As John very well knows (when he's not frustrated by the difficulties of learning a new language), his question has the same answer as the analogous question "How much must I attend to the damned consonants and vowels in a sentence, as opposed to in citation, to really speak this language?" Fluent native speakers almost never use standard citation forms in fluent speech — sometimes the fluent versions are reduced or assimilated or dissimilated versions of the citation forms, and something they're just variably different. This is partly because informal speech is variably non-standard, but mostly because of the complex effects of linguistic and communicative contexts on the phonetic realization of phonological categories.

Unfortunately for language learners, these complex effects (though in some sense "natural") are different in different languages and dialects/varieties, so you can't just use your normal phonetic habits and expect the results to sound right.  And we can use John's own pronunciation of English to illustrate some of these contextual effects.

Read the rest of this entry »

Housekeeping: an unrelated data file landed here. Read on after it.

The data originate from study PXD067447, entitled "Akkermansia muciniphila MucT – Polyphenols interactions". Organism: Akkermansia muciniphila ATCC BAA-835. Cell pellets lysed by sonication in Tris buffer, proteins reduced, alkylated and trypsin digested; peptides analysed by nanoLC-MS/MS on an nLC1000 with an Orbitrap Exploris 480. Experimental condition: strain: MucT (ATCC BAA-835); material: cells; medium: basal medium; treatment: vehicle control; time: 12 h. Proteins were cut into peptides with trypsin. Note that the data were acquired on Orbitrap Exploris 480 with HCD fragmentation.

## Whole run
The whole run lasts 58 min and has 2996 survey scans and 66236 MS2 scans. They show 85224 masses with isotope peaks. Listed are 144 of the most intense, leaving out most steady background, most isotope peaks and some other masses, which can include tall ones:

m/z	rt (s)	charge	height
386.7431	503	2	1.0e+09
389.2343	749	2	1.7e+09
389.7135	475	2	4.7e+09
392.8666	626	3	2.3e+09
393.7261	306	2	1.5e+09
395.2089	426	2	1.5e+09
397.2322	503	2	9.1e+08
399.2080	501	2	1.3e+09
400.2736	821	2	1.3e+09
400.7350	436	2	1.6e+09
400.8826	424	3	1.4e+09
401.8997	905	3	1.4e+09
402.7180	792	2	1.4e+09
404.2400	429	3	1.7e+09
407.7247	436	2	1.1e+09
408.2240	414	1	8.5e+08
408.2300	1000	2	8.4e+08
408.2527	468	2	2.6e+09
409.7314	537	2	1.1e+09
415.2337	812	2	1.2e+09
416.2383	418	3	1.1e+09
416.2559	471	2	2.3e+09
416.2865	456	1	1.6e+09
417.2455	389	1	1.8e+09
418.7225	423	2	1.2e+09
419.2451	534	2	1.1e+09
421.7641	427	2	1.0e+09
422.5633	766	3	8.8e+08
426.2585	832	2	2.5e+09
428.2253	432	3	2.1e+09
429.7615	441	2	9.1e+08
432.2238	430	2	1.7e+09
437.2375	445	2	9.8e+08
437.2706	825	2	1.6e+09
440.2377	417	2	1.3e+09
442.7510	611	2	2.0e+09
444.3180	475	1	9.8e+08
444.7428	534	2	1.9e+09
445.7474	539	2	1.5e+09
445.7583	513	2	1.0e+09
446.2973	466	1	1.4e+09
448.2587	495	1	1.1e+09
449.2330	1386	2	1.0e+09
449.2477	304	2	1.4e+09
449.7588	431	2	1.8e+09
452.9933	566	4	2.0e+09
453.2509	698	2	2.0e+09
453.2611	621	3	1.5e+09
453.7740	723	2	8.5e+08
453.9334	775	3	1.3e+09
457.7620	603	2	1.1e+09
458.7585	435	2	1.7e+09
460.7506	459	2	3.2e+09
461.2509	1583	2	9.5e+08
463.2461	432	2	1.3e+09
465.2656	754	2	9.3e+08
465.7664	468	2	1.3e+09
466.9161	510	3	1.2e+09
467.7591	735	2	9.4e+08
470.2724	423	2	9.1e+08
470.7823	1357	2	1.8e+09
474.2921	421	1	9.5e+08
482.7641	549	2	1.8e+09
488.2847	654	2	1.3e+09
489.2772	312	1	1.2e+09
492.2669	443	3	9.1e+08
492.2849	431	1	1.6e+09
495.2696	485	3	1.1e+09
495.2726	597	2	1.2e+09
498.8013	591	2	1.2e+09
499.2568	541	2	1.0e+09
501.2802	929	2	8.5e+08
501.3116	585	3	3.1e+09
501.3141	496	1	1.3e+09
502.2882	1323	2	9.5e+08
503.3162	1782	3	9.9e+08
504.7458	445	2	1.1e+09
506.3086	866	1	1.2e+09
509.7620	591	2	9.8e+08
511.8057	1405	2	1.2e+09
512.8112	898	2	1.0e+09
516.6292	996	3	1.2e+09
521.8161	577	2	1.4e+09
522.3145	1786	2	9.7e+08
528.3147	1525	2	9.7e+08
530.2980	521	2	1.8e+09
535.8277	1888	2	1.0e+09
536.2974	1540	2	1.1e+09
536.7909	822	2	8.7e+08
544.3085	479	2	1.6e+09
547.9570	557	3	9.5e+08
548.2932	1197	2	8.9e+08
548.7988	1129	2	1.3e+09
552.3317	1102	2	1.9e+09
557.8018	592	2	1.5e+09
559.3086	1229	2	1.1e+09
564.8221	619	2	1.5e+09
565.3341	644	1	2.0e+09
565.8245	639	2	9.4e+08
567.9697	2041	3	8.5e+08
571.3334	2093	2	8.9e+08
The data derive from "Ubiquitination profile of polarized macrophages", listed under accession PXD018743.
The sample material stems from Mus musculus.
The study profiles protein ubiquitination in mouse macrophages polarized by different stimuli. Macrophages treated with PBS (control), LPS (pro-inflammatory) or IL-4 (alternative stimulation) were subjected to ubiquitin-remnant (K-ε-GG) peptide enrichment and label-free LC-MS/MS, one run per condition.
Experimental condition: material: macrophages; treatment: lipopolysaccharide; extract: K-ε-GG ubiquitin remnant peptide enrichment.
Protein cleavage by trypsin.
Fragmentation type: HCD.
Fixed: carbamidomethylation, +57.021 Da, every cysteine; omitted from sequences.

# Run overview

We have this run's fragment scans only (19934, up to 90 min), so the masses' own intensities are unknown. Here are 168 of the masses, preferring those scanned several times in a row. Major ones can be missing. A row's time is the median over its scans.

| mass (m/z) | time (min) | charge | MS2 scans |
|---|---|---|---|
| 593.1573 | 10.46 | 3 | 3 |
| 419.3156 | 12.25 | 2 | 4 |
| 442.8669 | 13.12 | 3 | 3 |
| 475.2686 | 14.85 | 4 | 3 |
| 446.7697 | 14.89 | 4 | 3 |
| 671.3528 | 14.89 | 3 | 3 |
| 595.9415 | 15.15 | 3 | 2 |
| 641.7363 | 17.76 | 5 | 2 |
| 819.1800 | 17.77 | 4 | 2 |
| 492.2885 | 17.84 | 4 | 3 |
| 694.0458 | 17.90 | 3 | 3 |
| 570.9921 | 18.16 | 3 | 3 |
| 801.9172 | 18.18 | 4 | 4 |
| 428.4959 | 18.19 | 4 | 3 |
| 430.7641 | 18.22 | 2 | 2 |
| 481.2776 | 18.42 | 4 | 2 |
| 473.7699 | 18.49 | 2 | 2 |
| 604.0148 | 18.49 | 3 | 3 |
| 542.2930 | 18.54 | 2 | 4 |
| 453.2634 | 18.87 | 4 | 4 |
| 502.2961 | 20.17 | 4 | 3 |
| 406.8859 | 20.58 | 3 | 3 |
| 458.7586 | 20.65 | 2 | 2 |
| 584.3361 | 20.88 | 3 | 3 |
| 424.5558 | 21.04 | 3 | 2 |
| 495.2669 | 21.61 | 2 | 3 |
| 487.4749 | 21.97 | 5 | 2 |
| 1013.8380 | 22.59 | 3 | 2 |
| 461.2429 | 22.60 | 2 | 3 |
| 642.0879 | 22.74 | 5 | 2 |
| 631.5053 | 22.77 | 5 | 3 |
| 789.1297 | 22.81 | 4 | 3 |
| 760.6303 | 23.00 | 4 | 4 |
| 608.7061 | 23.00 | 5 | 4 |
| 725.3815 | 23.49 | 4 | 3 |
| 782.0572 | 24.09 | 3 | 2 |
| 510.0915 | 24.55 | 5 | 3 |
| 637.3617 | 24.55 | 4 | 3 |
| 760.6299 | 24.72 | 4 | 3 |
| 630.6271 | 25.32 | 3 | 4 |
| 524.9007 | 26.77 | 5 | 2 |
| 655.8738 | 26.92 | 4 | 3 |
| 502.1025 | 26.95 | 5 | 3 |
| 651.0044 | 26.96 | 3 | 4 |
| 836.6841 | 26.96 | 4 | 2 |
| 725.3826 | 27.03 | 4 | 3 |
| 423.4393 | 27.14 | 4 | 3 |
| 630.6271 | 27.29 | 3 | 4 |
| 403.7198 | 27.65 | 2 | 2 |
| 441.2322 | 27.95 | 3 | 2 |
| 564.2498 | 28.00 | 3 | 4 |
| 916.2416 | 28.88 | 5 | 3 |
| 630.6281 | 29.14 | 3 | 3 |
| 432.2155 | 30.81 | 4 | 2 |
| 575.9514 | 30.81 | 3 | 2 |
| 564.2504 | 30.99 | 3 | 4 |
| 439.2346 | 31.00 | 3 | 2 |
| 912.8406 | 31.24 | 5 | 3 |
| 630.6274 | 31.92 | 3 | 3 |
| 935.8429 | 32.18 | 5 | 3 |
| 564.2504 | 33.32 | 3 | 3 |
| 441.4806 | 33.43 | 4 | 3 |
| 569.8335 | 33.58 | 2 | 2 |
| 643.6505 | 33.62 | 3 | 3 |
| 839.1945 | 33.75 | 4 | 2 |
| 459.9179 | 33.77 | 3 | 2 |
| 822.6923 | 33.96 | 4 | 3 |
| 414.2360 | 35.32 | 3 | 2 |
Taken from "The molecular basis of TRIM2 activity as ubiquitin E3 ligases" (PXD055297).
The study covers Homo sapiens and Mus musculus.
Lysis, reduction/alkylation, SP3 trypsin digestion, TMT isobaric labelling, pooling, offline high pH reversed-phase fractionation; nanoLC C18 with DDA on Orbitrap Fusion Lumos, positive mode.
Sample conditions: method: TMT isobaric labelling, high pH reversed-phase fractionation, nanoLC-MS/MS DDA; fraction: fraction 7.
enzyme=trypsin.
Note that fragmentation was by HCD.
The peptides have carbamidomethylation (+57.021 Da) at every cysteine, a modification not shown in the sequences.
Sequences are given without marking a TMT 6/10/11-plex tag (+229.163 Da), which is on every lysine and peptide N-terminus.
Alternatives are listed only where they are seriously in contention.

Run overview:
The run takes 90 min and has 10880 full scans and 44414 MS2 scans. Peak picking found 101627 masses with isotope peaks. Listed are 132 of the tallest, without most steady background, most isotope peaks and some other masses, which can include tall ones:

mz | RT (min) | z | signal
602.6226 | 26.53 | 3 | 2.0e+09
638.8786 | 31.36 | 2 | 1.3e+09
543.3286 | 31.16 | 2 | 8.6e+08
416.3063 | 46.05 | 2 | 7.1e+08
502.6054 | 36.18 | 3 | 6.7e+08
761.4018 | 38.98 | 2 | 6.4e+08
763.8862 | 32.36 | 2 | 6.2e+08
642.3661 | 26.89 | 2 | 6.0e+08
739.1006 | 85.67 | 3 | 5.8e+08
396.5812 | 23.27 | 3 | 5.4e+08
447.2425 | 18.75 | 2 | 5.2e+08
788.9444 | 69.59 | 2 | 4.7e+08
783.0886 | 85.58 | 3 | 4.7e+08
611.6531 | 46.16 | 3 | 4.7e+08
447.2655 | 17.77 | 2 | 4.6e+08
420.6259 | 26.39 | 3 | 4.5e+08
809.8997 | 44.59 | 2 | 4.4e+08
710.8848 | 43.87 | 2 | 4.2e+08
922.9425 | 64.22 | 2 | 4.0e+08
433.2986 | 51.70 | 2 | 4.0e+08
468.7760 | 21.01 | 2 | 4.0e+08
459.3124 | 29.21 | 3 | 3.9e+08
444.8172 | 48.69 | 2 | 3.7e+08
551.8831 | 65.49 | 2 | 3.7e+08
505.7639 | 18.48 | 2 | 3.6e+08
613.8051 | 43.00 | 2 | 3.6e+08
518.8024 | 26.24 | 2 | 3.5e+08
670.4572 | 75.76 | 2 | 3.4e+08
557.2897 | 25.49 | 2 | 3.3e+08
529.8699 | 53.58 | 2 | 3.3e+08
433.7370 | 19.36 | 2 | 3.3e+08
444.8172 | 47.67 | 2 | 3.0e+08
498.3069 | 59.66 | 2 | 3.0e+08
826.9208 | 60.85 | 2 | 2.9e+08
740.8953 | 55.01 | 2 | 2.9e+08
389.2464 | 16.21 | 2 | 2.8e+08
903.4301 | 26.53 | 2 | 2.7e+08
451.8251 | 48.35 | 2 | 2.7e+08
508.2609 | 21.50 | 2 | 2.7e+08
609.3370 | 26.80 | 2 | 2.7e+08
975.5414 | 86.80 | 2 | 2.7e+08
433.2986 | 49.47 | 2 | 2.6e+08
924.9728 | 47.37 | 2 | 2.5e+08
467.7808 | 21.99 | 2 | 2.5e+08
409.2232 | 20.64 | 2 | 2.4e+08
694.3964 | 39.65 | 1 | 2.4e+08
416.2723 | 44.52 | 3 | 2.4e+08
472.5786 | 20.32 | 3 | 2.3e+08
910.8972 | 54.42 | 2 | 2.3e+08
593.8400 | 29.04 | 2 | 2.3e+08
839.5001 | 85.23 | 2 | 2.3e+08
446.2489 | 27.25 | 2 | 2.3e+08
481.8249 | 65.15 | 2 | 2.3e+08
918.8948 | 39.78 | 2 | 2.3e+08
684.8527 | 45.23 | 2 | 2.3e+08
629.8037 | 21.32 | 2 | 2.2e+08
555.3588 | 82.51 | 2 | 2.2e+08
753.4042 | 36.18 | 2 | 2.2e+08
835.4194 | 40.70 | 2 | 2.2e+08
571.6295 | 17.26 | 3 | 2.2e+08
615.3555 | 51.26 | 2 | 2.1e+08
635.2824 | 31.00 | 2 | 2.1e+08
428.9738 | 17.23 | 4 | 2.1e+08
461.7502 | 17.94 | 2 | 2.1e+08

Comments (18)

Opamacare

One of the most widely noted aspects of last night's SOTU address was the president's pronunciation of "Obamacare" as if it were spelled "Opamacare":


Read the rest of this entry »

Comments (12)

Doubletalk challenge

Malia Wollan, "How to Speak Gibberish", NYT Magazine 1/5/2018:

Strive for linguistic plausibility. In 2014, Sara Maria Forsberg was a recent high-school graduate in Finland when she posted “What Languages Sound Like to Foreigners,” a video of herself speaking gibberish versions of 15 languages and dialects. Incorporate actual phonology to make a realistic-sounding gibberish. “Expose yourself to lots of different languages,” says Forsberg, now 23, who grew up speaking Finnish, Swedish and English.

Read the rest of this entry »

Comments (22)

Trump: To 'd or not to 'd?

Louise Radnofsky, "White House Disputes Trump Quote in Journal Interview: The Wall Street Journal stands by what it reported and releases audio of disputed portion of interview", WSJ 1/14/2018:

The White House disputed that President Donald Trump told The Wall Street Journal in an interview Thursday that “I probably have a very good relationship with Kim Jong Un of North Korea,” saying that Mr. Trump had instead said “I’d probably have a very good relationship” with the North Korean leader.

The Journal stands by what it reported. The Journal and White House agreed before the interview that audiotape taken by White House officials and reporters would be used for transcription purposes only. After the White House challenged the Journal’s transcription and accuracy of the quote in a story, The Journal decided to release the relevant portion of the audio. The White House then released its audio version of the contested segment.

Read the rest of this entry »

Comments (21)